A while back my table-top group decided to play an out-of-the-box Dungeons & Dragons campaign. It had been a very long time since I last checked out D&D (we used the GURPS system for five years), and I was intrigued by the Fifth Edition (5e) new playable races. The tabaxi, a cat-like humanoid race in particular.
So, as you do when you’re a writer and you love roleplaying games like I do, I wrote a D&D fanfiction story about my character’s backstory. You can read it here: Dream of Starlight on Still Water
I also did something I’d never done before. I bought and painted miniatures!
‘Miniature’ is an understatement
before and after painting
before and after painting
Here it is, day 8 of Nanowrimo. To be on target for getting to 50,000 words by November 30th, I should have written 13,333 words by now. I’m at 9000. Catching up is not impossible. Just improbable, for me.
I am learning some valuable lessons about my writing process.
Lesson One: After midnight is not a productive time for me to write. Lots of people begin NaNoWriMo at 12:01am on November 1st. A friend and I decided to do that, even though we’d never tried it before, just because October 31st was on a Saturday this year and we could. At 11:30pm we were both ready for bed. Between 12:01 and 1am I got about 300 words. I definitely won’t be doing that again.
Lesson Two: My outline is extremely helpful. I am so happy I took the time to really think about the story beforehand. I am still changing as I go, but I am much more confident that I won’t write myself into a corner, or that a thousand story-threads won’t burst from one chapter like tiny spiders from an egg sac.
Lesson Three: I started NaNoWriMo intending to prioritize coherent words over abundant words. I knew that would slow down my word count. Today I went to a write-in and worked pretty consistently for four hours, and only wrote 1700 words. I’ve decided that I am okay with not “winning” NaNoWriMo this year. Finishing the first draft of my novel is what I really want to win.
Lesson Four: I am most productive outside of my home, without family and household chores to distract. I really do my best in a coffee shop. I bring headphones and even if someone next to me is having a loud conversation, I’m not bothered.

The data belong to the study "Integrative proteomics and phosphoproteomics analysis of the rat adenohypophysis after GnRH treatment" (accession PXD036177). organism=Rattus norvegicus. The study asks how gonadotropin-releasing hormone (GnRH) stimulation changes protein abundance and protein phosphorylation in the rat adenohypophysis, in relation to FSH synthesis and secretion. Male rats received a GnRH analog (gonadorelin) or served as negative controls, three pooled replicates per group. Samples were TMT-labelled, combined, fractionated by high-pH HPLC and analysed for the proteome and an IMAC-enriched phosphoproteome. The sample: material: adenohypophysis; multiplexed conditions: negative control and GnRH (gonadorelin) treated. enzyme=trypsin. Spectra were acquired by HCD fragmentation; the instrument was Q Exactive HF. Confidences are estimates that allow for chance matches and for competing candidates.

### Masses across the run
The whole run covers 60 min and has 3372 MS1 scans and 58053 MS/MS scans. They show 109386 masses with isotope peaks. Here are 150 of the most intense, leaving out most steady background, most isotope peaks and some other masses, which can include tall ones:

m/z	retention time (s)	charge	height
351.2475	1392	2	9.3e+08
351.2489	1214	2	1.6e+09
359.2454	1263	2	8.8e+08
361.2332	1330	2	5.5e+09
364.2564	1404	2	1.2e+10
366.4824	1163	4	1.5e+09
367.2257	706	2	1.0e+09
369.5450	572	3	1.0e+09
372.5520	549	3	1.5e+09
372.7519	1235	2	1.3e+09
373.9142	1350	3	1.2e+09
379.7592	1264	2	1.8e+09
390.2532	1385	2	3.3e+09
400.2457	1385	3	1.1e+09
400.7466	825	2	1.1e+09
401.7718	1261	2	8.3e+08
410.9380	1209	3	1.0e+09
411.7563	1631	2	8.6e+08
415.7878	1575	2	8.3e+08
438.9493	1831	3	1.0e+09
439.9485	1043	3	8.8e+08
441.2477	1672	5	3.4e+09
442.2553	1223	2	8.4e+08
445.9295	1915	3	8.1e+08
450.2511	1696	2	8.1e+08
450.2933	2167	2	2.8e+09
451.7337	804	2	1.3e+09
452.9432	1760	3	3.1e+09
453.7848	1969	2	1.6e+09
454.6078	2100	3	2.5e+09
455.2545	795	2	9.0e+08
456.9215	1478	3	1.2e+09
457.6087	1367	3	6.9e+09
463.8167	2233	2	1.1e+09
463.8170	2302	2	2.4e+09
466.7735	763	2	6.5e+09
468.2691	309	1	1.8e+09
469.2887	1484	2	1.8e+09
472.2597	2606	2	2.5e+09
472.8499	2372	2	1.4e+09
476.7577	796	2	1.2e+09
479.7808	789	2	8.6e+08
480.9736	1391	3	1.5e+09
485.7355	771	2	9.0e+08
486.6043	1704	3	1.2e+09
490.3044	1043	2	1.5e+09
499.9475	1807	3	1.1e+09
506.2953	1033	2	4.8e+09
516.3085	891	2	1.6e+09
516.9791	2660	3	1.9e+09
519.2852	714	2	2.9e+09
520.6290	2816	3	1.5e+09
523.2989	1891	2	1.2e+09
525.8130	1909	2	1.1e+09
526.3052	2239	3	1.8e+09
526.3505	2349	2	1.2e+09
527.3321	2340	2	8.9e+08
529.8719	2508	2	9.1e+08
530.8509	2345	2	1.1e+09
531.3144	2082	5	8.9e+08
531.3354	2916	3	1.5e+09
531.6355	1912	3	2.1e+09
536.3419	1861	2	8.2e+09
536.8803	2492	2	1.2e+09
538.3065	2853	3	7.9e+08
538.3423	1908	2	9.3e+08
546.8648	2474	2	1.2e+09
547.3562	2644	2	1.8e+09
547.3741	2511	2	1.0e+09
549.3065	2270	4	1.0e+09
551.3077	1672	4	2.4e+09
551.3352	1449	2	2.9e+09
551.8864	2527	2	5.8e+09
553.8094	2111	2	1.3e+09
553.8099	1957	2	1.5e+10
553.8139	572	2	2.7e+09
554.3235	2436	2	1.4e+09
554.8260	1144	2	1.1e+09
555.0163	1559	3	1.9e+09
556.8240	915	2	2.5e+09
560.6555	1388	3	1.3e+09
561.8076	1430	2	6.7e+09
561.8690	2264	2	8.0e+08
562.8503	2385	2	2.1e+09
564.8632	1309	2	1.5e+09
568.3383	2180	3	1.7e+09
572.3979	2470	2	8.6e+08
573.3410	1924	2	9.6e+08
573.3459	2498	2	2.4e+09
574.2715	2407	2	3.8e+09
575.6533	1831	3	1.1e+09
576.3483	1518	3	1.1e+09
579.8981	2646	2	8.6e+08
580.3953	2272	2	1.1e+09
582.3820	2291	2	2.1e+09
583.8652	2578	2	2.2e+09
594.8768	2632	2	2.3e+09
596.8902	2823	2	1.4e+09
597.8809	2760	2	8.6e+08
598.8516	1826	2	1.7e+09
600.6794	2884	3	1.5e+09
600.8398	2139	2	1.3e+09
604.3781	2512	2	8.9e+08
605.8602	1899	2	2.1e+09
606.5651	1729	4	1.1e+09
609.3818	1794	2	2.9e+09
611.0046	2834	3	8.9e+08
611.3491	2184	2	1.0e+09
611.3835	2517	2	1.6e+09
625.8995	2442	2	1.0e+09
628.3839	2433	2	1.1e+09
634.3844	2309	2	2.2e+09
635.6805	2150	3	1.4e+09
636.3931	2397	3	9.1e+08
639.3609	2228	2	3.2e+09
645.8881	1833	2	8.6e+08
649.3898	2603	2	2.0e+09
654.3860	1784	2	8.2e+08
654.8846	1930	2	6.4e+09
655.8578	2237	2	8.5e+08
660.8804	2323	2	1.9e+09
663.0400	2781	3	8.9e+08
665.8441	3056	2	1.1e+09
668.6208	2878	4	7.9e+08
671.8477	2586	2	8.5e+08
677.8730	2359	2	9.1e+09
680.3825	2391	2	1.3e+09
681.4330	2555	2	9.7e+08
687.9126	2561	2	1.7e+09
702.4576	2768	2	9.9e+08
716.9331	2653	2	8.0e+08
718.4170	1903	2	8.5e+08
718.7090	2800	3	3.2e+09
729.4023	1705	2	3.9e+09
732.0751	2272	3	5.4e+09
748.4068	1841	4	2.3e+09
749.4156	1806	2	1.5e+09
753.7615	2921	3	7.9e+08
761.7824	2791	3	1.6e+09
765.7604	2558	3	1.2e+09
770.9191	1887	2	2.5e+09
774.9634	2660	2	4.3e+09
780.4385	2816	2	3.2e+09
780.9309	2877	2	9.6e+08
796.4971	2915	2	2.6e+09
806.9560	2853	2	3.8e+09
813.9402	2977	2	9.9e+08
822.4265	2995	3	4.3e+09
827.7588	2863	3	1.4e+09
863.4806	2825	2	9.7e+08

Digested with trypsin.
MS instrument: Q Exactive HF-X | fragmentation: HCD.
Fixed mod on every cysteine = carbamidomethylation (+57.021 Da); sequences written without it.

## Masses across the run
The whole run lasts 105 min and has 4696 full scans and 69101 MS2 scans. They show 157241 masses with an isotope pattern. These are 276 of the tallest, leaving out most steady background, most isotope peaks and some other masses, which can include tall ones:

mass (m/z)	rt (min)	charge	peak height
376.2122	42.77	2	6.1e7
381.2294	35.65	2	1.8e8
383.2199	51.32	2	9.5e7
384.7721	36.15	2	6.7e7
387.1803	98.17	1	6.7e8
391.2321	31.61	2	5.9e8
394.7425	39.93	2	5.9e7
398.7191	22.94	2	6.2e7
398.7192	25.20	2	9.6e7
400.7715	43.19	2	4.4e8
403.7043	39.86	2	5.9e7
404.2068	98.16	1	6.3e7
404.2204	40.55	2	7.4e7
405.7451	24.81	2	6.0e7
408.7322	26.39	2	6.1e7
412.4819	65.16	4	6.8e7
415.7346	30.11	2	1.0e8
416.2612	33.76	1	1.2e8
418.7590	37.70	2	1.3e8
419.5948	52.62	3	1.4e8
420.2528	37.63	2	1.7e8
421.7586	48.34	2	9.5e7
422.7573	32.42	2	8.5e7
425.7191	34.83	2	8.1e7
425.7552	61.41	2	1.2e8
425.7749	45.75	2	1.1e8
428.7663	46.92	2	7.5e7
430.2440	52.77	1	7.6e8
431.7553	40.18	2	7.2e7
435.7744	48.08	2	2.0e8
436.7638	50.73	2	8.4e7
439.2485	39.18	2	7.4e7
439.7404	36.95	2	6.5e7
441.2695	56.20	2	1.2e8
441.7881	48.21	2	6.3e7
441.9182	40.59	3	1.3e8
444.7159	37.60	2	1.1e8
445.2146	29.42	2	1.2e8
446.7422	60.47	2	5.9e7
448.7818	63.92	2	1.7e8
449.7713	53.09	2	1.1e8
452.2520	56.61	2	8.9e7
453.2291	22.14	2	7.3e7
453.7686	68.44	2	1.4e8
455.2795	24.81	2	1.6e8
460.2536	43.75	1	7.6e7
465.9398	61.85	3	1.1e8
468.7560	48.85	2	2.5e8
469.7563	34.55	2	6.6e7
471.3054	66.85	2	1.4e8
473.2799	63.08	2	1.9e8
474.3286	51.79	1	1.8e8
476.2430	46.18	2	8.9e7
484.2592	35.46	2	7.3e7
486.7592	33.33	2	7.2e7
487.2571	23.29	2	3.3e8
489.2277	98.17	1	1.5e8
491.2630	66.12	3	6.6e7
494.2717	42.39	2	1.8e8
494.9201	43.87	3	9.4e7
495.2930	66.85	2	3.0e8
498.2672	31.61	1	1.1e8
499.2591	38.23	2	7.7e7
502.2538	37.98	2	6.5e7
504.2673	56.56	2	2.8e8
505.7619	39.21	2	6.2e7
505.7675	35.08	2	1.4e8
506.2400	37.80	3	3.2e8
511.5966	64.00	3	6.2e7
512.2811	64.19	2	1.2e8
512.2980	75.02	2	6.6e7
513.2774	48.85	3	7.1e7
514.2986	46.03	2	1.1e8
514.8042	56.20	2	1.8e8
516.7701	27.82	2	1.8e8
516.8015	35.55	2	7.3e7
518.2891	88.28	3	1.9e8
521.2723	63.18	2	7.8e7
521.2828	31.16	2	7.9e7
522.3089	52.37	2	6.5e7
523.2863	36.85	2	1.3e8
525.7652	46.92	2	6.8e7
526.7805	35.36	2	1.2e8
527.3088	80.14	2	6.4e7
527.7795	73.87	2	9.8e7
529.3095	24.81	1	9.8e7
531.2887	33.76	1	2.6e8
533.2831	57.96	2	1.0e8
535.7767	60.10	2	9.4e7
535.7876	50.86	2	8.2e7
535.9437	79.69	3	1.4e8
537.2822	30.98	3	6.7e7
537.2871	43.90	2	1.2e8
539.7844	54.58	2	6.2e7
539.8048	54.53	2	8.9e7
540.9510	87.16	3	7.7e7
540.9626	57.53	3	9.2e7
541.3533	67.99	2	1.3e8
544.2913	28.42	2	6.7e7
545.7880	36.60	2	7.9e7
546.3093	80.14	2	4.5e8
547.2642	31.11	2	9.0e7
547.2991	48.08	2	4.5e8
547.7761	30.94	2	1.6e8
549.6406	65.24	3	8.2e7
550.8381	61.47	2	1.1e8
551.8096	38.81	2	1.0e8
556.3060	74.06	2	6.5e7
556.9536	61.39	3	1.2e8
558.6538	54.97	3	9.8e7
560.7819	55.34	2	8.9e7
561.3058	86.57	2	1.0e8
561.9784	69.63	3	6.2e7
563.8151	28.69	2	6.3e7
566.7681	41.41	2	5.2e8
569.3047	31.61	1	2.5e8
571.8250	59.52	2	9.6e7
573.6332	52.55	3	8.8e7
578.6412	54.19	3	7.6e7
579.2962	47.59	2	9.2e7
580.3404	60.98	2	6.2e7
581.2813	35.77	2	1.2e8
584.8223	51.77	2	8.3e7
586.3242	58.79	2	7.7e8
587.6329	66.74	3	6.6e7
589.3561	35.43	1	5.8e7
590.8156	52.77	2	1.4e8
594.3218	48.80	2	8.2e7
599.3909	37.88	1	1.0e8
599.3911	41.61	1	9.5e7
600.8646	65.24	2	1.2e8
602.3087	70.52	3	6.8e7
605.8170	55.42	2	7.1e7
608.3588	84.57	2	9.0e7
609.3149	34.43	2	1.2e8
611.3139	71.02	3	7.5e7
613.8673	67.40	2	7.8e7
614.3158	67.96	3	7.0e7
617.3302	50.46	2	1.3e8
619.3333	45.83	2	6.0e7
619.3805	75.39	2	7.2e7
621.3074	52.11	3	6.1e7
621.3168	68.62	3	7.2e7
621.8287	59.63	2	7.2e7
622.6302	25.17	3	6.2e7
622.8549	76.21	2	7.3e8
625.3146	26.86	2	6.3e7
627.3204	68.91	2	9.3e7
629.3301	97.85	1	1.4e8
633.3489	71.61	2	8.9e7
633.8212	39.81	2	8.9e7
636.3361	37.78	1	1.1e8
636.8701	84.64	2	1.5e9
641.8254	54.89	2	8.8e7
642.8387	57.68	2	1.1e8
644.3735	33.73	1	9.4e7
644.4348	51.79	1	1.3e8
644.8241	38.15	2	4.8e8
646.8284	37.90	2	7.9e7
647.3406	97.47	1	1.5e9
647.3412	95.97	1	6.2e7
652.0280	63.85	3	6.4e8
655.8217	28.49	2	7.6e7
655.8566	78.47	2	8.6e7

What have you learned about your writing process from participating in NaNoWriMo?
Yes, this is another blog post about my dog.
My kids occasionally entertain themselves and me by saying what they think our dog, Teddy, is thinking. Speaking in a voice that sounds to me like Dexter in an animated show called “Dexter’s laboratory.”
Now I find myself imagining what Teddy is thinking.
Where is boss-Mom going? The room where they keep food! I will follow her.
What are you doing? What is that you took from the big cold box? Is it peanut butter? It’s PEANUT BUTTER isn’t it? I want some. Give it to me. I want some. Please. Please. Please.
Oh. Ugh. What is this awful green thing Boss-Mom has fed to me? Celery. Yuk. I will leave it here on the floor. No, no, don’t pick it up. I will eat it later. If I get bored.
Listen, Boss-Mom. If you must eat green stuff, I will hook you up. There is a nice patch of grass outside in the back yard. I will share it with you. Long blades of grass. Nice and green.
But while you are out there, do not eat the rabbit poo. I will not share. The rabbit poo is mine. All mine.
One month ago we adopted a dog, named Teddy by one of my kids.
Teddy in the back yard
Neither my husband nor I have ever owned a dog before. So this is a learning adventure for all of us.
We adopted Teddy from a private rescue organization that brings dogs from high-kill shelters to the Seattle area. He came from Nevada. According to the shelter documents his breed is “border collie mix.” Since we brought him home I’ve learned what that basically means is “black and white dog.” There could be some border collie in his genes. But likely there’s some bull-dog or pit-bull and maybe even some great dane in there also.
Teddy weighs 75 pounds, so he’s pretty big. He’s a very sweet guy, calm most of the time, and loves belly rubs and squeaky toys. He’s learning to walk on a leash, but still tends to forget everything when he sees (or smells) a rabbit or squirrel – critters we have in abundance around here. We are still keeping him separate from our two cats, who are both rather unimpressed with the newest member of the family.
Teddy poses for a selfie with me